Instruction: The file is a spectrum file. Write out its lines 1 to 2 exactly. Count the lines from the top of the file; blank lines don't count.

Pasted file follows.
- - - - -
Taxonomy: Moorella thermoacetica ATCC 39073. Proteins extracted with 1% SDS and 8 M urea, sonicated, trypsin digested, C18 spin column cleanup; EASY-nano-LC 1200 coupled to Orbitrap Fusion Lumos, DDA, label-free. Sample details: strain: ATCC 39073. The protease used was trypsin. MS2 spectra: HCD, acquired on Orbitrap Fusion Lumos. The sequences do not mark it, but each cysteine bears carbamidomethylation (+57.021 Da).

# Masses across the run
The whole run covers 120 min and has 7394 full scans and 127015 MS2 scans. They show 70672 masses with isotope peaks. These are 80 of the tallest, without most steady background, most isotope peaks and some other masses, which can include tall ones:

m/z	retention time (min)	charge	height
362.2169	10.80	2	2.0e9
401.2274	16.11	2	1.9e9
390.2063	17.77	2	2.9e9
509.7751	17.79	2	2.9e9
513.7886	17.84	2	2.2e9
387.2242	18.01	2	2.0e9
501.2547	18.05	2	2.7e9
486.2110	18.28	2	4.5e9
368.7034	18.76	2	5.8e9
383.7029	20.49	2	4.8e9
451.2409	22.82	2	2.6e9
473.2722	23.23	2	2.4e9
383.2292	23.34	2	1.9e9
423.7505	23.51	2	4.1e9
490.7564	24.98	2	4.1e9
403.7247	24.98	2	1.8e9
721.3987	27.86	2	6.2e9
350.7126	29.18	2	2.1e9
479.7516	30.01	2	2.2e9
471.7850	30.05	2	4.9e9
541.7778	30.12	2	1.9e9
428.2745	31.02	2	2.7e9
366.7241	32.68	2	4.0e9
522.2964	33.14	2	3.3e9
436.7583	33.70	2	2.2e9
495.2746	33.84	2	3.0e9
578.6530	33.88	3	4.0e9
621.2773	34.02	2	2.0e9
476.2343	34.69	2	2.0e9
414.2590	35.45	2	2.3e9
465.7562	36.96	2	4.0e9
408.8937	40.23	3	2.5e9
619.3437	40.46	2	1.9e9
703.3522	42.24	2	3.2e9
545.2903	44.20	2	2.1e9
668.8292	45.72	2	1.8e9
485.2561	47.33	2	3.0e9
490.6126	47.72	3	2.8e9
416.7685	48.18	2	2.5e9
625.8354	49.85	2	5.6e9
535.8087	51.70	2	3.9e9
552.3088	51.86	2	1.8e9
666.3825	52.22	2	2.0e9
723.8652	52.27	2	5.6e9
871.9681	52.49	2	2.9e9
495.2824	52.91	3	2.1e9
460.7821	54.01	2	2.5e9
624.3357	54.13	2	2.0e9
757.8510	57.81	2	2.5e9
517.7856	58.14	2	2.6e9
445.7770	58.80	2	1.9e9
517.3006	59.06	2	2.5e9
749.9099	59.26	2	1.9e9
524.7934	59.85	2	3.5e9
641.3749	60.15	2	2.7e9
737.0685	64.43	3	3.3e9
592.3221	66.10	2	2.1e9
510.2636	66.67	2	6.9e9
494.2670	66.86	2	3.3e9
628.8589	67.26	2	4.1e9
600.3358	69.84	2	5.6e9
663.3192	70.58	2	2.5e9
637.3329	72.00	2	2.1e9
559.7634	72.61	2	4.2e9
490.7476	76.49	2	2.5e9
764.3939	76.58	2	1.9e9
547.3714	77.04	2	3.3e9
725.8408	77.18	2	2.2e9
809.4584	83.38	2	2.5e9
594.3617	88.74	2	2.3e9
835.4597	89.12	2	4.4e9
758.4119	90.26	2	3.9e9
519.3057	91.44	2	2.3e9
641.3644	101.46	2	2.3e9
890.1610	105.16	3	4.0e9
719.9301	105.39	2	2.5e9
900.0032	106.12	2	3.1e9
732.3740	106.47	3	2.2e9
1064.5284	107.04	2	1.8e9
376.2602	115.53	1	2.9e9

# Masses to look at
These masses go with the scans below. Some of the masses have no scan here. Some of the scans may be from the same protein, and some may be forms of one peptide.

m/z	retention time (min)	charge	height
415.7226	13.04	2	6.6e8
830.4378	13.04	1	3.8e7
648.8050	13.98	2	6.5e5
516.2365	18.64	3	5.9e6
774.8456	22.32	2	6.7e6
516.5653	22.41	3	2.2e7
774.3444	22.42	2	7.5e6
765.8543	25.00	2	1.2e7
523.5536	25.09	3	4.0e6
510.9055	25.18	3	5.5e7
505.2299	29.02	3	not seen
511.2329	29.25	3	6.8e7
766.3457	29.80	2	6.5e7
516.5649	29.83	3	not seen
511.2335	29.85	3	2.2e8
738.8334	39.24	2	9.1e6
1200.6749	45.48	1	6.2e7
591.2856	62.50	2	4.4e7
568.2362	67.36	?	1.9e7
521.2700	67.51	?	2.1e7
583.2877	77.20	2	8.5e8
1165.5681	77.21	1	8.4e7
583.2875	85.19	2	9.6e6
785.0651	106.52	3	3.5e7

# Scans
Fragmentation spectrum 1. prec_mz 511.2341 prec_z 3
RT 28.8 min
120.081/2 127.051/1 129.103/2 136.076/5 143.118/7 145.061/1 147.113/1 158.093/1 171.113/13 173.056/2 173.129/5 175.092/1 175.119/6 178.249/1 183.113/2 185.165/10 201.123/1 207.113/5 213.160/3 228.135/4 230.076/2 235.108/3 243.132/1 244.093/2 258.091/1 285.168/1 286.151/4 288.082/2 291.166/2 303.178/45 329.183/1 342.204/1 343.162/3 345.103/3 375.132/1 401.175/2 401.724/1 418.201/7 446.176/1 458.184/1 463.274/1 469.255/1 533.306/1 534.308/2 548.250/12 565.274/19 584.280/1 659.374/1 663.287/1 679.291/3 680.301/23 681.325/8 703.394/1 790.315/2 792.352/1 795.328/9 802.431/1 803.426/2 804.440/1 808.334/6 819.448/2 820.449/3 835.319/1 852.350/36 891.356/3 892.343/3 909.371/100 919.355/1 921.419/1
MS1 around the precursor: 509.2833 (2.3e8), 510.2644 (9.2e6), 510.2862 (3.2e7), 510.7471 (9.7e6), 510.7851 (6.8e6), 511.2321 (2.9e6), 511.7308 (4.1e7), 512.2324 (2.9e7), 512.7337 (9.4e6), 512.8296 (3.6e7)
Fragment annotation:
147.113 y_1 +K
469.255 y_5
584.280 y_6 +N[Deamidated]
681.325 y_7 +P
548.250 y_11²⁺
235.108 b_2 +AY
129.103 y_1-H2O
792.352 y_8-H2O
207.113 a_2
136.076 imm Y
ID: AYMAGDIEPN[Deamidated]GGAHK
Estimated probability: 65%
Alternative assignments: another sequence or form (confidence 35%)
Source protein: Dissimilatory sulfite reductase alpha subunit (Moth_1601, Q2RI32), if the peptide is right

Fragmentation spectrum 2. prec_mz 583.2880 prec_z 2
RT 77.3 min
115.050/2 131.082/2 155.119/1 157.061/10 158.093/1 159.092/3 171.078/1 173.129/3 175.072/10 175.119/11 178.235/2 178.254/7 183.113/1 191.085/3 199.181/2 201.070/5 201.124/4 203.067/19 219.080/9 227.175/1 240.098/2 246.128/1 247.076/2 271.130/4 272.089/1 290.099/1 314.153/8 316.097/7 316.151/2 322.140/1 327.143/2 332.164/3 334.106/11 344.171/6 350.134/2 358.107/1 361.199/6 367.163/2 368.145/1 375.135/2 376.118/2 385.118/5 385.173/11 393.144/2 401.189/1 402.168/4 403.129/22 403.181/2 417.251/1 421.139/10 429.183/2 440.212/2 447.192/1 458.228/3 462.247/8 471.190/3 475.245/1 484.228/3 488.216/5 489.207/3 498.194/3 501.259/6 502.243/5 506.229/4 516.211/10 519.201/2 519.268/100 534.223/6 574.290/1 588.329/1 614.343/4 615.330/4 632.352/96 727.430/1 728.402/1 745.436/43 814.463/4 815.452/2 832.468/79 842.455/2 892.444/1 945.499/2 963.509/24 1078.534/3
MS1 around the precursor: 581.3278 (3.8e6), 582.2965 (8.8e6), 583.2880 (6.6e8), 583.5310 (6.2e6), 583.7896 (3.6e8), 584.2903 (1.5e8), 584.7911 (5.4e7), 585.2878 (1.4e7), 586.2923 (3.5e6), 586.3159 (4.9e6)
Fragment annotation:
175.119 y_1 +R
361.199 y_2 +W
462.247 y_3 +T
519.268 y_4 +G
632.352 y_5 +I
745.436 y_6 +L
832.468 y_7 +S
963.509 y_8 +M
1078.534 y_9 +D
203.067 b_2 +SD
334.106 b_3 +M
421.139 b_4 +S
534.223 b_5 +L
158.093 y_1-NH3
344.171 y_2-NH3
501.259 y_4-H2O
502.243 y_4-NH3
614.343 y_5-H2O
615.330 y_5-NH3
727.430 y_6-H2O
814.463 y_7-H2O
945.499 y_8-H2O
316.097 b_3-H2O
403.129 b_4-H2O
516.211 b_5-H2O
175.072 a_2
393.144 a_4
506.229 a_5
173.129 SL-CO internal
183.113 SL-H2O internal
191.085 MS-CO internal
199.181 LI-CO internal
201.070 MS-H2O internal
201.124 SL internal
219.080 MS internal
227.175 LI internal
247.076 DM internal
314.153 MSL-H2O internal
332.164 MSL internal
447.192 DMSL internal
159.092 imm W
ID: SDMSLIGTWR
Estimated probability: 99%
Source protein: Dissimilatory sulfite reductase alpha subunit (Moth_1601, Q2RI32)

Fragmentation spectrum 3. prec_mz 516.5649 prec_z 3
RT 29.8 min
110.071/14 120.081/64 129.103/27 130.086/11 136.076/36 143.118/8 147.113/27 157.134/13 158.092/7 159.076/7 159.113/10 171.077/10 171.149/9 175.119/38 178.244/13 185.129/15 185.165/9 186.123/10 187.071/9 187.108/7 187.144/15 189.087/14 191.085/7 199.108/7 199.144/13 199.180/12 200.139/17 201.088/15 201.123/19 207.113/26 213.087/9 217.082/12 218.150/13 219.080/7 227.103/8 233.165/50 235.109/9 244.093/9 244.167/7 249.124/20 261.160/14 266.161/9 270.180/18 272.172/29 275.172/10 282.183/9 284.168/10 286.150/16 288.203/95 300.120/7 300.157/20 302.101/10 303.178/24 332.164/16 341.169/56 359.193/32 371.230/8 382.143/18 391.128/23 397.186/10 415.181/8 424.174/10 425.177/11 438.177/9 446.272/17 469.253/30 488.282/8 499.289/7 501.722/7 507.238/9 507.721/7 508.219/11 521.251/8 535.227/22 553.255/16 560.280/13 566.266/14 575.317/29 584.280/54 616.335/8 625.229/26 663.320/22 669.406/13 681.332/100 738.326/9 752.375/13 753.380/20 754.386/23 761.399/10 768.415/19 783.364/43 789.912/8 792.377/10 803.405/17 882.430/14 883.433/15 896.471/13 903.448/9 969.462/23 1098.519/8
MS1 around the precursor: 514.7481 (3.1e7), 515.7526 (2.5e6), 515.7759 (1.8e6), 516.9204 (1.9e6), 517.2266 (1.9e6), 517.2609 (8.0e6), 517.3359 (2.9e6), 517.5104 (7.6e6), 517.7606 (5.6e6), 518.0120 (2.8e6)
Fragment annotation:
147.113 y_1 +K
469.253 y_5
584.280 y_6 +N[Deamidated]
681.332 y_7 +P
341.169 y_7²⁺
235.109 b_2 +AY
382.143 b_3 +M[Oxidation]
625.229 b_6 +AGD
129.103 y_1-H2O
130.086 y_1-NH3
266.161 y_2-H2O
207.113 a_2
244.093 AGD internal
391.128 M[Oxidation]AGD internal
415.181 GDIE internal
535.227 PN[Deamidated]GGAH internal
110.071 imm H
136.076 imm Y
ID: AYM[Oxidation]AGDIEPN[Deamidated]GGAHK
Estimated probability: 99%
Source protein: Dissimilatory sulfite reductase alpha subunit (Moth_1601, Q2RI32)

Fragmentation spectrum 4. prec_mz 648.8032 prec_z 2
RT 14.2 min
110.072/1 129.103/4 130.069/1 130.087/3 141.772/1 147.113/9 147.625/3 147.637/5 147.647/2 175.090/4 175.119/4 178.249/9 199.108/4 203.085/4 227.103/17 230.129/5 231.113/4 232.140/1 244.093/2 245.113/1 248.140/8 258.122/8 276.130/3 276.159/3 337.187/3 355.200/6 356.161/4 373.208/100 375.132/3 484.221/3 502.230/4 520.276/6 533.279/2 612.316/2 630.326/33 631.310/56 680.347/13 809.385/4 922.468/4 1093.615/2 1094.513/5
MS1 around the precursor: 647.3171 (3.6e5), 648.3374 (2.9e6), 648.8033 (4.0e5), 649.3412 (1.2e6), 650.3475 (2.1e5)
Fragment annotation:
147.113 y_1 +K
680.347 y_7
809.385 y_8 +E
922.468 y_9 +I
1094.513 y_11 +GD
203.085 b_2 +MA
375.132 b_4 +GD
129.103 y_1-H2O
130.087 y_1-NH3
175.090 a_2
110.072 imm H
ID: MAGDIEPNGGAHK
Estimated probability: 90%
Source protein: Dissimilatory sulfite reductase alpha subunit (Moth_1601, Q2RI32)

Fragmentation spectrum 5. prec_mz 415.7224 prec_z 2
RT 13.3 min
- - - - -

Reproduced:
Taxonomy: Moorella thermoacetica ATCC 39073. Proteins extracted with 1% SDS and 8 M urea, sonicated, trypsin digested, C18 spin column cleanup; EASY-nano-LC 1200 coupled to Orbitrap Fusion Lumos, DDA, label-free. Sample details: strain: ATCC 39073. The protease used was trypsin. MS2 spectra: HCD, acquired on Orbitrap Fusion Lumos. The sequences do not mark it, but each cysteine bears carbamidomethylation (+57.021 Da).

# Masses across the run